There are plenty of reasons why you might need a loan for your business. But whether you need cash for a new contract, or for an unexpected expense, there are so many different types of business loans available that it can be difficult to know where to start. Business loans are specifically designed for commercial organisations and can range in value from between £1,000 to £3 million. The payback time can range between 1 month to 15 years. So, there's plenty of scope, meaning that you should be able to find a loan that's just right for your needs.
In this guide:
- Can my business get a loan?
- Secured vs Unsecured
- What types of business loans are out there?
- Choosing the right loan for your business
- How to pay your loan back
Can my business get a loan?
Most businesses are eligible to get a loan, but your options could be limited by the type of business you have. For instance, government start up loans are now only available for new businesses. Meanwhile, you must have already been trading for a set time in order to get a cash advance loan.
Lenders only need to be regulated if they're offering loans to limited companies. So, some lenders that only deal with sole traders could be unregulated.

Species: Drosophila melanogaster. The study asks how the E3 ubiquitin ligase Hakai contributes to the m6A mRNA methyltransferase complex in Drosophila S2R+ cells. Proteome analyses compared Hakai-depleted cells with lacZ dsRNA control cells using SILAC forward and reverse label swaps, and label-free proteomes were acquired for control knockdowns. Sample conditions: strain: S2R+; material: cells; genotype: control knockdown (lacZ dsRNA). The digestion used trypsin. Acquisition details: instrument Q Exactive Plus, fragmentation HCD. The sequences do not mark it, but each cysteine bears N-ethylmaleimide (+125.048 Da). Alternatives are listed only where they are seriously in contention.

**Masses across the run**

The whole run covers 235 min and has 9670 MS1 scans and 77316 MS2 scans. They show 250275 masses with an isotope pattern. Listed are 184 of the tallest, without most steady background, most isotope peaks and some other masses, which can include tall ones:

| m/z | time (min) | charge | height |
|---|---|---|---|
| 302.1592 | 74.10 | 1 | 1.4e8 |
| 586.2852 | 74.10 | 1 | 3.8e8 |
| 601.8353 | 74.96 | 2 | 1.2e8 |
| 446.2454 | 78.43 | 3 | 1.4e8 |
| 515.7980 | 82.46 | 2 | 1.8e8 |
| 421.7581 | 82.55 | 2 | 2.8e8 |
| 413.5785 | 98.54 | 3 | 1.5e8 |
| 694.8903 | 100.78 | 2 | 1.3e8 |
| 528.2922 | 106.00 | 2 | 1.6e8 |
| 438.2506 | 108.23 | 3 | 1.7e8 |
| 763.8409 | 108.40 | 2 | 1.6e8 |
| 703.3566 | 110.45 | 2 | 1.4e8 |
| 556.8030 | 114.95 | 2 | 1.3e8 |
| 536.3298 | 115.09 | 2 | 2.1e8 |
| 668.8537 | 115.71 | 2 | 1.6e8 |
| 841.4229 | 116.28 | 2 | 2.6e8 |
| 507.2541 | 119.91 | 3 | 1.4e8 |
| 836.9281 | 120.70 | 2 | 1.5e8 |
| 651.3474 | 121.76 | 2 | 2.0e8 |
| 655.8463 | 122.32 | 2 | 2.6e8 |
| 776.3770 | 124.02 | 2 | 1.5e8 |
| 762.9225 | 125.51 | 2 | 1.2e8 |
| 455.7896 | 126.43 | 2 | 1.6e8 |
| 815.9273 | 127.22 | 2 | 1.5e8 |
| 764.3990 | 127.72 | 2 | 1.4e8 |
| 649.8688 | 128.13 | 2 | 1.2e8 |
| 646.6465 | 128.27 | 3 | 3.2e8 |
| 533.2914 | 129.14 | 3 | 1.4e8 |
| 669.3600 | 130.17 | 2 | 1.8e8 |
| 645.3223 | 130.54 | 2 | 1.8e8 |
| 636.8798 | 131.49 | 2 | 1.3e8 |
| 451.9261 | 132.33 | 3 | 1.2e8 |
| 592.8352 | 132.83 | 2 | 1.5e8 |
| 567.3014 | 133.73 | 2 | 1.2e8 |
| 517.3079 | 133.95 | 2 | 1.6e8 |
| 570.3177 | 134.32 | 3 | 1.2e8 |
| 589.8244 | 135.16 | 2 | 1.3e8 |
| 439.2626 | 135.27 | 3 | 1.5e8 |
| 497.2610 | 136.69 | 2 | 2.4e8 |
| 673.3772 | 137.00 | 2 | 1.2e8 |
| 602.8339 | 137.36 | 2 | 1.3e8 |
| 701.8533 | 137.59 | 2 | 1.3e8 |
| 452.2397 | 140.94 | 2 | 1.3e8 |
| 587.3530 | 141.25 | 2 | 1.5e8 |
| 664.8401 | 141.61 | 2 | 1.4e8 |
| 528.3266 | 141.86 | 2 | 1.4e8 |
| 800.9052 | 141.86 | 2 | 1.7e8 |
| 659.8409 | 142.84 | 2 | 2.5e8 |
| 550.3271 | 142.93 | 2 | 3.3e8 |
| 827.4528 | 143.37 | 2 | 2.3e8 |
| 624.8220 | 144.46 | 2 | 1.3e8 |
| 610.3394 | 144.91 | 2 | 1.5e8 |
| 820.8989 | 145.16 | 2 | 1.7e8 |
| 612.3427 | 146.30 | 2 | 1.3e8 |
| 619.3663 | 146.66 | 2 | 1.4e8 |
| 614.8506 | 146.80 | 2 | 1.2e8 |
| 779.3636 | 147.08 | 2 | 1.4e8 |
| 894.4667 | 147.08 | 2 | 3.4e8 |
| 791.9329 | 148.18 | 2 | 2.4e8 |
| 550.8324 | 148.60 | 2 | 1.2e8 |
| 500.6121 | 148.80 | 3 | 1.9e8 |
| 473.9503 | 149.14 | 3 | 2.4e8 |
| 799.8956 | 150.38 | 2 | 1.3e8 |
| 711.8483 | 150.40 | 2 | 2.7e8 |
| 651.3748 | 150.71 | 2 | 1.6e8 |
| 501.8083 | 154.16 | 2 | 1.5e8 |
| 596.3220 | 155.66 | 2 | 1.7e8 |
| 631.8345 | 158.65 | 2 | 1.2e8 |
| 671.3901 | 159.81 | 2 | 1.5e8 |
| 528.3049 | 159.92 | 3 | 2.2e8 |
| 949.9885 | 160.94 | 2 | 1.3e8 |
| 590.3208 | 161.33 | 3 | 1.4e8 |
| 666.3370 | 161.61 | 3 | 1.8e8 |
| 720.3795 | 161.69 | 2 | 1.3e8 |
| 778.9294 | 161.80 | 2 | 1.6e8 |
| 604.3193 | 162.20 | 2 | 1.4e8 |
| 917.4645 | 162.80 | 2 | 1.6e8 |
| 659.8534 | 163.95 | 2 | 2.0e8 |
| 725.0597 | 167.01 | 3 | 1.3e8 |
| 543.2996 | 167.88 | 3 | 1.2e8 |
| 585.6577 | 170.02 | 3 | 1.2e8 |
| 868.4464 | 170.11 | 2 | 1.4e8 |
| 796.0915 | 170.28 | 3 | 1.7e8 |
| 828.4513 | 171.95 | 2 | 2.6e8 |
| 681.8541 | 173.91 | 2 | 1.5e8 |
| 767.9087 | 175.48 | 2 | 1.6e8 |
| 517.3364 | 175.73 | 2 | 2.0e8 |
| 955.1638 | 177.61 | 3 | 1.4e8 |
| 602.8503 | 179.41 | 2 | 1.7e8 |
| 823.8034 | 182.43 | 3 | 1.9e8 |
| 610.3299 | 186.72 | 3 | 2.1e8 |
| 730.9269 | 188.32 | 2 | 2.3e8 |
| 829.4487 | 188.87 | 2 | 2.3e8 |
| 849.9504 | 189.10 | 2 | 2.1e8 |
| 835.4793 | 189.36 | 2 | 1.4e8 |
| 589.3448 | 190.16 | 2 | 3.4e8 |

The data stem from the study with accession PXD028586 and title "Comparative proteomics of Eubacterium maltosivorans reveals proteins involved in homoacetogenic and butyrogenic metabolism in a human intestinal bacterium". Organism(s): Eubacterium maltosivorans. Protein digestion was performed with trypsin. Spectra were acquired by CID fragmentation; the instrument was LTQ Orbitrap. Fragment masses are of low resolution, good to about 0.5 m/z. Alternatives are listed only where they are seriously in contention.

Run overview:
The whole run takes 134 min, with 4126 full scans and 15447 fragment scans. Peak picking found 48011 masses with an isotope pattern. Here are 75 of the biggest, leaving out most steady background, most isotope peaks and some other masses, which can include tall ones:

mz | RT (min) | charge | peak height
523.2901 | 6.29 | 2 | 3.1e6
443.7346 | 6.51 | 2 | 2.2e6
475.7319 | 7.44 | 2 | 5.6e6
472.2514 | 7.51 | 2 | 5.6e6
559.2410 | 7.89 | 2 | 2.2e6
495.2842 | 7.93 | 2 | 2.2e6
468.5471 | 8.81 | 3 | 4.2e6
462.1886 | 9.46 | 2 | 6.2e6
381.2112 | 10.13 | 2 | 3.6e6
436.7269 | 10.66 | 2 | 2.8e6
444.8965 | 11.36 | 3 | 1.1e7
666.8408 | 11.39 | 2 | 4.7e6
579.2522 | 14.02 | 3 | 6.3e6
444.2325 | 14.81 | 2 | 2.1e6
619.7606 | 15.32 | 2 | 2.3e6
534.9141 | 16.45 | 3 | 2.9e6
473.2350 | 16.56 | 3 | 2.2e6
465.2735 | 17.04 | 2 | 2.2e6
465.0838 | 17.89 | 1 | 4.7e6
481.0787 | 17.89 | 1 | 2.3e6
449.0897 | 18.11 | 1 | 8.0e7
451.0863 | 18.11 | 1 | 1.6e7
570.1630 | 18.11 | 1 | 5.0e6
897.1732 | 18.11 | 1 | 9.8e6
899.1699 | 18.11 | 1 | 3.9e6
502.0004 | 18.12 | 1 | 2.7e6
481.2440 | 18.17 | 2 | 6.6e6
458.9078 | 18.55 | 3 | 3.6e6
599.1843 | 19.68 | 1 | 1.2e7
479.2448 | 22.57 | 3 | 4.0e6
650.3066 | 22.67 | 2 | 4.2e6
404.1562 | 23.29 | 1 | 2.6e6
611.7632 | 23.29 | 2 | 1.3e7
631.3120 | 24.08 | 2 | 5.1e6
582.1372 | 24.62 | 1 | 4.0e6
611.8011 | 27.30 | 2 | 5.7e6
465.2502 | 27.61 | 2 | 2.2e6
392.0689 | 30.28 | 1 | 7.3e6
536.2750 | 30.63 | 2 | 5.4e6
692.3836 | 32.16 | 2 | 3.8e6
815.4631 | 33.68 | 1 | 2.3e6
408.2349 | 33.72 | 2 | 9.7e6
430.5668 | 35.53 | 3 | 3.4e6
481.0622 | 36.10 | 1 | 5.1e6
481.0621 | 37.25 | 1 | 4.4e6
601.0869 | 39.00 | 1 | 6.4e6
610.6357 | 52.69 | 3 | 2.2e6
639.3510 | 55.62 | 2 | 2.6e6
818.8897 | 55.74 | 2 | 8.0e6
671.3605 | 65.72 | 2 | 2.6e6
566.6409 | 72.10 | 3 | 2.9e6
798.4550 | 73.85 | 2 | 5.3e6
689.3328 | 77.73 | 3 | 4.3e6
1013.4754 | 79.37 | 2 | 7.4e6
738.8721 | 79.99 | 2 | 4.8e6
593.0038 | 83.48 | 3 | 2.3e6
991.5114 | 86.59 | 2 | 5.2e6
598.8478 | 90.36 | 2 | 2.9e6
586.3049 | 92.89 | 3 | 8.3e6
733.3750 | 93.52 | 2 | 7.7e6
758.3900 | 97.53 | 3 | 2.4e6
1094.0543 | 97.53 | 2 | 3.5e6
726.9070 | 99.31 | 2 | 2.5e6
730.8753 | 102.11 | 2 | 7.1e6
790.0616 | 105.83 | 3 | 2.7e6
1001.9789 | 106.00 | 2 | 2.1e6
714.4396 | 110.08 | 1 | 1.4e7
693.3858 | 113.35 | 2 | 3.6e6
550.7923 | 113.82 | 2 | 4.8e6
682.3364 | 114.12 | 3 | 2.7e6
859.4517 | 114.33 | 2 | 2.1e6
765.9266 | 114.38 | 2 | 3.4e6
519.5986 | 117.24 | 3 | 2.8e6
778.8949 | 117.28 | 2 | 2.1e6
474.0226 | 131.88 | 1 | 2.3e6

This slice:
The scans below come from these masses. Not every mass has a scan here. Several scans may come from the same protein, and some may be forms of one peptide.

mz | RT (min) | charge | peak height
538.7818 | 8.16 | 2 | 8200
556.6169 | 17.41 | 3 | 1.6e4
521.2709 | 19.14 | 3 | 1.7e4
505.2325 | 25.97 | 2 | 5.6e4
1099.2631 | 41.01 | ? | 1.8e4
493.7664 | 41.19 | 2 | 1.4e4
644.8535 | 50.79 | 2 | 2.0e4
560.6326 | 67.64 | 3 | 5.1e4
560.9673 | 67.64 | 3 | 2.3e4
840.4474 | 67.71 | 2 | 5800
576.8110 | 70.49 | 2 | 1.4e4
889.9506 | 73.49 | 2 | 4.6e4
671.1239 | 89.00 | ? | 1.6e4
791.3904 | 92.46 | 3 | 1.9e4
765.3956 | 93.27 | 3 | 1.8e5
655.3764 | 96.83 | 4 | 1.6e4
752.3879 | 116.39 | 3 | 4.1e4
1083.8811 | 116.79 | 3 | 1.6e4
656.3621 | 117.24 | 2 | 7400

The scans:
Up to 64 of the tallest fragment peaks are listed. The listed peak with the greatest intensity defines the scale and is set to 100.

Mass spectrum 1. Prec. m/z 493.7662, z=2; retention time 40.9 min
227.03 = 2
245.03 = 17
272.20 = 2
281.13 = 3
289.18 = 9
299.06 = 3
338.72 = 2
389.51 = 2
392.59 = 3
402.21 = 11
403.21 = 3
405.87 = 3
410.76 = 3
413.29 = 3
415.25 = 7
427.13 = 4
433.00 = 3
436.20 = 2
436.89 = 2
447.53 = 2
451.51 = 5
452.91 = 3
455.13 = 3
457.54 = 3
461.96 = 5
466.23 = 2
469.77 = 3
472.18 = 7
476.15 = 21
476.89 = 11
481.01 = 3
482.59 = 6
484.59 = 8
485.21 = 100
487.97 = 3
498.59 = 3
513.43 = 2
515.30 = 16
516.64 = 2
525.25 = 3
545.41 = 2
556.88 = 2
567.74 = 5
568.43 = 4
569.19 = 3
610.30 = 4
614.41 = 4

There's no limit to how many loans you can take out for your business, except that you need to be able to show the lender that you can afford each loan when you apply.
Secured vs Unsecured
All business loans fall under one of two categories. An unsecured loan allows your business to borrow money, without the risk of losing your assets by using them as security. Under a secured loan, you use an asset as security. So, if you don't pay back your loan, the lender can seize your asset for resale. This is how asset finance works.
What types of business loans are out there?
Bank loans are cash loans that are offered by building societies and banks. Your business borrows a fixed lump sum, then pays it back over a specified period of time. Most bank loans need a directors' guarantee, which means that if your business can't pay the loan back then the director is personally responsible for the debt.
Revolving credit facilities
A business credit facility allows you to borrow money whenever your business needs it. You only pay interest on the amount that you withdraw, and you can pay it back whenever you can afford to do so.
Peer to peer
This is a sort of social lending, offered by online platforms. You borrow money from investors that are looking for a return on their money. Just like with bank loans, peer to peer lenders might ask you for a directors' guarantee when you apply for a loan with them.
A short-term business loan normally only lasts a few months, but sometimes you could potentially borrow for just a few days. Some short-term lenders charge interest monthly rather than annually, so you should double check that you know exactly how much the loan is going to cost you before you apply.